So why would a video of a mildly overweight toddler dancing badly receive 518,448 views on YouTube? It immediately comes to mind why a toddler dancing very well might be popular. It immediately comes to mind why a spectacularly cute toddler dancing badly might be popular. I wish this were not the case, but it also immediately comes to mind why a grotesquely overweight toddler dancing badly would make for a popular YouTube video. No, this toddler is not related to any star of stage or screen either.
The answer is that the video is controversial. The child’s mother Stephanie Lenz videotaped her kid attempting to dance to Prince’s “Let’s Go Crazy” which was playing on a nearby boombox. Universal Music Group, which owns the copyright for that portion of Prince’s catalog asked YouTube to take the video down because “Let’s Go Crazy” could clearly be heard on it and they felt this infringed on their copyright. YouTube took the video down and that would have been the end of it, except the EFF took on the mom’s case
So Stephanie Lenz and the Electronic Frontier Foundation sued Universal for wrongly asking that the video be taken down. Today, Ars Technica, a site about the “art of technology”, posted the latest in a whole series of interesting articles on the case and its implications for all video makers. The short version of what went down is that Universal defended by claiming the EFF was using the court system to bully them out of their rights and using meritless lawsuits to further their own agenda. This is ironic for so many reasons, I don’t even know how to start to enumerate them, so I won’t. The way everything shook out, judges determined that, yes, the EFF can bring a suit like this; yes, the video could be reposted to YouTube; yes, Universal acted in good faith when asking that the video be removed; and, yes, it is a murky area of the law where fair use is concerned.
Comments on the YouTube dancing toddler repost seem to illustrate that many YouTube users have no idea who Prince or the Artist Formerly Known As Prince are. They also indicate that Universal acted with Prince’s approval and support. Given that, years ago, Prince changed his name to a pretty much incomprehensible symbol and wrote slave on his face because he hated his label so much, it is also ironic if it is true that the music label here was acting with his full agreement.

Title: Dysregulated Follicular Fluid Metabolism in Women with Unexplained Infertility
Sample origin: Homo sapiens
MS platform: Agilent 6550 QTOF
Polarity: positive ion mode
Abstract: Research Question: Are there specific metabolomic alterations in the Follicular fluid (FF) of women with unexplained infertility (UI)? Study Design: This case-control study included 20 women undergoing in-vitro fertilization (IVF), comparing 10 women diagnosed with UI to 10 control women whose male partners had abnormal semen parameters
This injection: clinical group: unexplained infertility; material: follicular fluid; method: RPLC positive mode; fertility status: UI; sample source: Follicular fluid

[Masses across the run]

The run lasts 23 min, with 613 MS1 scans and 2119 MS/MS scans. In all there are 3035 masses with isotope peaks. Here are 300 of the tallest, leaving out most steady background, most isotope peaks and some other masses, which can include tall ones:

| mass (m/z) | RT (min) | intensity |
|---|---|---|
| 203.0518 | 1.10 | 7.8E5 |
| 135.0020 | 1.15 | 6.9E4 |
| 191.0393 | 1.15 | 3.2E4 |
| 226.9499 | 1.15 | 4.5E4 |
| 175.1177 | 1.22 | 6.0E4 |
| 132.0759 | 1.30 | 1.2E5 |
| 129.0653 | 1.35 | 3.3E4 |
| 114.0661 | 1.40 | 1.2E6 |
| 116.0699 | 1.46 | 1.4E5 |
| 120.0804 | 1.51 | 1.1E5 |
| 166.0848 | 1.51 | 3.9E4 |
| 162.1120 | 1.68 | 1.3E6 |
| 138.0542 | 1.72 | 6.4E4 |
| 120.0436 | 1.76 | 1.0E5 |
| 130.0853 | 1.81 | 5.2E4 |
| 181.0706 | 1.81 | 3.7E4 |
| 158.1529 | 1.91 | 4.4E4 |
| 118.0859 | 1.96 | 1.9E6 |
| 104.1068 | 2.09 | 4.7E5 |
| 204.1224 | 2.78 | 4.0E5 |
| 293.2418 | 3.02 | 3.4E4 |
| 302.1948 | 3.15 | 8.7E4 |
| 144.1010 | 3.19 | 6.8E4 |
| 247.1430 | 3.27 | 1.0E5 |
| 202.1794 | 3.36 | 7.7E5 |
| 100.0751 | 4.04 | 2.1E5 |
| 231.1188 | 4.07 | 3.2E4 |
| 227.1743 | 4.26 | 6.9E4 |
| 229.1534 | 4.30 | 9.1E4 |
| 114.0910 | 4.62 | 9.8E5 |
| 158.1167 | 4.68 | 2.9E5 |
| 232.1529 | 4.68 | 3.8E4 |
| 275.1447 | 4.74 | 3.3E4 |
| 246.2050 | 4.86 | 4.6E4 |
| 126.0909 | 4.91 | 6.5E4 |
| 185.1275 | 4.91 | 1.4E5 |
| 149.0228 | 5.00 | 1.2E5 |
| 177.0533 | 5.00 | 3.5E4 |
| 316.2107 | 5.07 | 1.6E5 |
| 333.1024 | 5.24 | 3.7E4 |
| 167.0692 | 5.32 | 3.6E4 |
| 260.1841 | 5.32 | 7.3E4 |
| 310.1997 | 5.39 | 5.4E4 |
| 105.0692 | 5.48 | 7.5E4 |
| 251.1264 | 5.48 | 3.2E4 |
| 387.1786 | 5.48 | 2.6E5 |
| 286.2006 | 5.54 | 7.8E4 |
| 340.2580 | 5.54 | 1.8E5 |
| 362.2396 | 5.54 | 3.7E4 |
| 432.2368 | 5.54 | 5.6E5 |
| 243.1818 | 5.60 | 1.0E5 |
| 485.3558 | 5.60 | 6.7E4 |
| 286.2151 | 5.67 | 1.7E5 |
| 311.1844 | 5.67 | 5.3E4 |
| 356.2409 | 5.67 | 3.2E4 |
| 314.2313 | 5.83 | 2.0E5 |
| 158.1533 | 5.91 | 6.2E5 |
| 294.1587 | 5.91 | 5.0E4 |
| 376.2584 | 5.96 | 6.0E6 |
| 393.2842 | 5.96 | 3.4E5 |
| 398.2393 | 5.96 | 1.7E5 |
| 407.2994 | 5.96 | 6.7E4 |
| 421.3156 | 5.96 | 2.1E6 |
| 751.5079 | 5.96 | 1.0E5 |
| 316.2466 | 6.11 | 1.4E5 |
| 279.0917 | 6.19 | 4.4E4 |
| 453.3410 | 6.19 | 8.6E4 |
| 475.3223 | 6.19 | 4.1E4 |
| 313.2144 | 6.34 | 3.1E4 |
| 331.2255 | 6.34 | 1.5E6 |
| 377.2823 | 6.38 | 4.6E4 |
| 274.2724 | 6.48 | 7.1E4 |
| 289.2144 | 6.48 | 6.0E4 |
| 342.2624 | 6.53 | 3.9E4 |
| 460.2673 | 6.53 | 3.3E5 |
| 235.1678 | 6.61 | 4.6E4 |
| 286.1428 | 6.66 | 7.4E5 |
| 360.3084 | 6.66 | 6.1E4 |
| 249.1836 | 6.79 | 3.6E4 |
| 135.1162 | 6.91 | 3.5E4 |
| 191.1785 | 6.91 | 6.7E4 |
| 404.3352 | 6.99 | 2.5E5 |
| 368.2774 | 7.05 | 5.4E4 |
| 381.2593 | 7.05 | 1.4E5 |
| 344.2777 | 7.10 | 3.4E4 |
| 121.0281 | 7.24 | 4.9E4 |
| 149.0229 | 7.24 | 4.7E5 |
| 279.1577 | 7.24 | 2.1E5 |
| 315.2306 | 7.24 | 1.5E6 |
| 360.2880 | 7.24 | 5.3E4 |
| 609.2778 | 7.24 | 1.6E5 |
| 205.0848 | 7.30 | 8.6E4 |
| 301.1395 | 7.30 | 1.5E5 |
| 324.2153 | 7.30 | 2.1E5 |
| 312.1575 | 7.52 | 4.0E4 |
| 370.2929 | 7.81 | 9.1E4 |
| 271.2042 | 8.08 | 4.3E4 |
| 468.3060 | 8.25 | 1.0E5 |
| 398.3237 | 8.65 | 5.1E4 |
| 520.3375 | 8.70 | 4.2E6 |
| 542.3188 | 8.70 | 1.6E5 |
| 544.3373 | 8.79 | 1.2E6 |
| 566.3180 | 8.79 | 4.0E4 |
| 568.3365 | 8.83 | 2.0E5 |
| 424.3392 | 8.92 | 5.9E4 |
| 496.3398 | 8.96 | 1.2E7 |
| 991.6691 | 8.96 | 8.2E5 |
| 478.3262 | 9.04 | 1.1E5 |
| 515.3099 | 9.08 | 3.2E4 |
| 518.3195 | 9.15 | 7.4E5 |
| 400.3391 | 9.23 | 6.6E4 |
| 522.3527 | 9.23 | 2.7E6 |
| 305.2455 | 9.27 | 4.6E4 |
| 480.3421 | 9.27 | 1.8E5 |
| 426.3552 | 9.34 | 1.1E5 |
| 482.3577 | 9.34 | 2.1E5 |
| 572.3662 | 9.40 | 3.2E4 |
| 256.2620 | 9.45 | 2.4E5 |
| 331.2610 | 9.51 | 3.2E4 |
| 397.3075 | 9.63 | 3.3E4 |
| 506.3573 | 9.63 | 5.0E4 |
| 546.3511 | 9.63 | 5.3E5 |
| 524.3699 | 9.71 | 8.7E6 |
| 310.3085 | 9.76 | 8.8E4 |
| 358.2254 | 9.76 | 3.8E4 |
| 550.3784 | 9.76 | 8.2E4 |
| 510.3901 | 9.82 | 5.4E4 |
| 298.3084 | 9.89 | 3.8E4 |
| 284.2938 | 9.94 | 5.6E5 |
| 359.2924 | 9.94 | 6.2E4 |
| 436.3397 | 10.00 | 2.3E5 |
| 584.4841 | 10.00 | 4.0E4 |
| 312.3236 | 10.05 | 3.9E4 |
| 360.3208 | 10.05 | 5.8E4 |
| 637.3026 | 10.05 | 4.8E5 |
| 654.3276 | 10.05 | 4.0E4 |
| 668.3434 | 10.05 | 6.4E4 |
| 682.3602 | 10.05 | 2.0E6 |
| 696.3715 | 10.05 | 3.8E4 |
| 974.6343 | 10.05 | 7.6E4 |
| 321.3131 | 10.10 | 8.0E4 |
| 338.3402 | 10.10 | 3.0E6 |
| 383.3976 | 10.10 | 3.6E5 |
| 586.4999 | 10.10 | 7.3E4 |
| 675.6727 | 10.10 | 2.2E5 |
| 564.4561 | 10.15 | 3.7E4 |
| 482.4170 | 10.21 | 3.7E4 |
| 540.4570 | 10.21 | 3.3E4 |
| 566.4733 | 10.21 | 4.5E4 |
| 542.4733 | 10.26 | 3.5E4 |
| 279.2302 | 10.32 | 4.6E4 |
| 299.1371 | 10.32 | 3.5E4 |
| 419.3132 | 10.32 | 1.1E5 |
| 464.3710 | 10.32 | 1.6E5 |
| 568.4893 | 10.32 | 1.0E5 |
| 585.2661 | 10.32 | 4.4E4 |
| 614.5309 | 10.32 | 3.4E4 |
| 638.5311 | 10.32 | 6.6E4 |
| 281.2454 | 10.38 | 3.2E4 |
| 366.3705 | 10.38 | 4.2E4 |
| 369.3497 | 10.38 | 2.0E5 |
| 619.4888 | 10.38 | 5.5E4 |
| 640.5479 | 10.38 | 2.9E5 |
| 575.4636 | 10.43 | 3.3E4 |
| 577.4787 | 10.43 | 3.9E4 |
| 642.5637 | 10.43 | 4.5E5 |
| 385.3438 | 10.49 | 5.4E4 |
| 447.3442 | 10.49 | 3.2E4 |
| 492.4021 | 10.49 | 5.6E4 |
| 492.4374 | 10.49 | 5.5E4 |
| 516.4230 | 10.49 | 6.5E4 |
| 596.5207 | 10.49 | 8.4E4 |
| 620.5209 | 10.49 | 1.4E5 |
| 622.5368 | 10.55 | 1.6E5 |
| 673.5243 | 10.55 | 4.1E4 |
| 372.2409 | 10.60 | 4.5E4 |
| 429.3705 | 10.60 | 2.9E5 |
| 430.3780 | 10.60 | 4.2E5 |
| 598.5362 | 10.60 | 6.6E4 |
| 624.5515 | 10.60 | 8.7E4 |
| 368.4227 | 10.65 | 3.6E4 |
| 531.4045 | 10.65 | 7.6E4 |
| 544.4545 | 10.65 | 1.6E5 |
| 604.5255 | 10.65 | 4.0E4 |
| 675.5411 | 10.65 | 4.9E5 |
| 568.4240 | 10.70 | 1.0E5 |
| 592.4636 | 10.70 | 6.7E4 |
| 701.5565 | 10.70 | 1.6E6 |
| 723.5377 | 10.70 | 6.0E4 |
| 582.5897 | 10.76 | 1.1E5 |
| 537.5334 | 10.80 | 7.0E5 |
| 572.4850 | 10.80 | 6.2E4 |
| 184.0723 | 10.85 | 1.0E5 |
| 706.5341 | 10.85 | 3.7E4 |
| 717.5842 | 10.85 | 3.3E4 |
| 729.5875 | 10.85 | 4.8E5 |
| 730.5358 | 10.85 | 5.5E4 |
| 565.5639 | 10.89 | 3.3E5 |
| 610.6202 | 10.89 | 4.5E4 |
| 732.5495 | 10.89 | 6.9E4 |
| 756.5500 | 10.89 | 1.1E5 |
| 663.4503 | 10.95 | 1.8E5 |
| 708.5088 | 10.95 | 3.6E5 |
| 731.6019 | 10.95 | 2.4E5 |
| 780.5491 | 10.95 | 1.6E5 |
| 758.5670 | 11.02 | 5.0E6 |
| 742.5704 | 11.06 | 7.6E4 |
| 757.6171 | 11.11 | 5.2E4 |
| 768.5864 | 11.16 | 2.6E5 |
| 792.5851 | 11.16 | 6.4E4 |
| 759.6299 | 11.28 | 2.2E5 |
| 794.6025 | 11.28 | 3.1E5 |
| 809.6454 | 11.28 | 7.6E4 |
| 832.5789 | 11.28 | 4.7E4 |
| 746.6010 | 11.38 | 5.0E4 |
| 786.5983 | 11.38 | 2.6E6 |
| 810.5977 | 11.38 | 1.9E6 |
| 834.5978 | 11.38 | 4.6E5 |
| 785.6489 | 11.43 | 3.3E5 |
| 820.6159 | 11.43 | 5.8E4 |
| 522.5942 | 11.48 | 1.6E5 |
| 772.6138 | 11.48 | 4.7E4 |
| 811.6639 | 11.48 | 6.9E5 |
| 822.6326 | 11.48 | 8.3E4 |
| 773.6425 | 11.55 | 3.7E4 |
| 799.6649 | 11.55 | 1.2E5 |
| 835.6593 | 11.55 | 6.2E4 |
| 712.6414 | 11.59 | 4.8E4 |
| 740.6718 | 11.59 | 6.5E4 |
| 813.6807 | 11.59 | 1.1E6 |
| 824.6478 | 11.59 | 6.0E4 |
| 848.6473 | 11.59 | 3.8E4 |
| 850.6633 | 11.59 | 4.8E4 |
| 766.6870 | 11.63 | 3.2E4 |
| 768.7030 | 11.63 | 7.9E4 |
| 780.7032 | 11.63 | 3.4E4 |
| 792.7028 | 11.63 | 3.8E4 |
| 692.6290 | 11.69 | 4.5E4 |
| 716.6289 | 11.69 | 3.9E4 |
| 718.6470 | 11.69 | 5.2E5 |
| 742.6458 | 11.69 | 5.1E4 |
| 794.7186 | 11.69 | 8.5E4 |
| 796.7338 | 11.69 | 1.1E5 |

But Prince has not done so well without a music label. His allegedly official 3112 web site has been dark since June 2007. Prince was a huge artist who believed the web would take power away from the evil record companies and put it back in the hands of the artists where it belongs. Truthfully, the changing cultural landscape has moved much power from the hands of powerful media conglomerate corporations like Viacomm and Universal and transferred it to the hands of newer powerful media conglomerate corporations like Google and Live Nation. A lot of people hate music labels and the music industry, partly because of the efforts of musicians like Prince to expose their wicked ways, but most do not seem to notice that they are exchanging one master for another one with a different business model. Although we have certainly not traded slavery for freedom, it could still be a better and more enjoyable new business model for all concerned. Whether this is the dawning of an awesome new renaissance in human existence or a new dark ages remains to be seen.
As a society, we are all struggling with how to handle the explosion of amateur media and how to deal with what this all means for everything from copyright to the very existence of creative professionals. As a media creator who wants to do the right thing, I am looking forward to legal clarifications on what constitutes fair use. Fair use is very clearly defined in written works and I know it inside-out there, but, when it comes to something like digitally distributed video, the answers are harder to come by. If there is a song playing in the background at a nightclub where Forrest Black and I are shooting still photography and someone like say Michelle Aston videotapes it, do we have to dub something else over the music or is the music incidental, serendipitous, and no replacement for the original and thus just fine? Obviously, I am not asking idly. I have legal counsel out the wazoo and I don’t know the answer on this sort of thing. I know there are times when people repurpose my photographs into tribute videos and I’m not sure they have the right to do so, but I don’t ask them to stop either. I do wish they would all be good about giving credit to their sources though. If there are people on YouTube who had never heard of Prince, a popular toddler video could have made at least a few dozen of Stephanie Lentz’s friends more familiar with the Artist. I’m not sure of the legalities on some of this because nobody knows the answers on those laws until more precedents have been set. I’m honestly a little fuzzy on what I feel would be right and what would be wrong on some of these issues.
I hope that, however it shakes out, our culture is a place where creativity and artistic pursuits are more encouraged and not less. I can’t figure out if the EFF or Stephanie Lentz got any money out of this long lawsuit or just the right to repost the video of toddler Holden dancing. I’m not really a toddler person, so I hope some of you find him adorable and her creative contribution to society has a positive impact.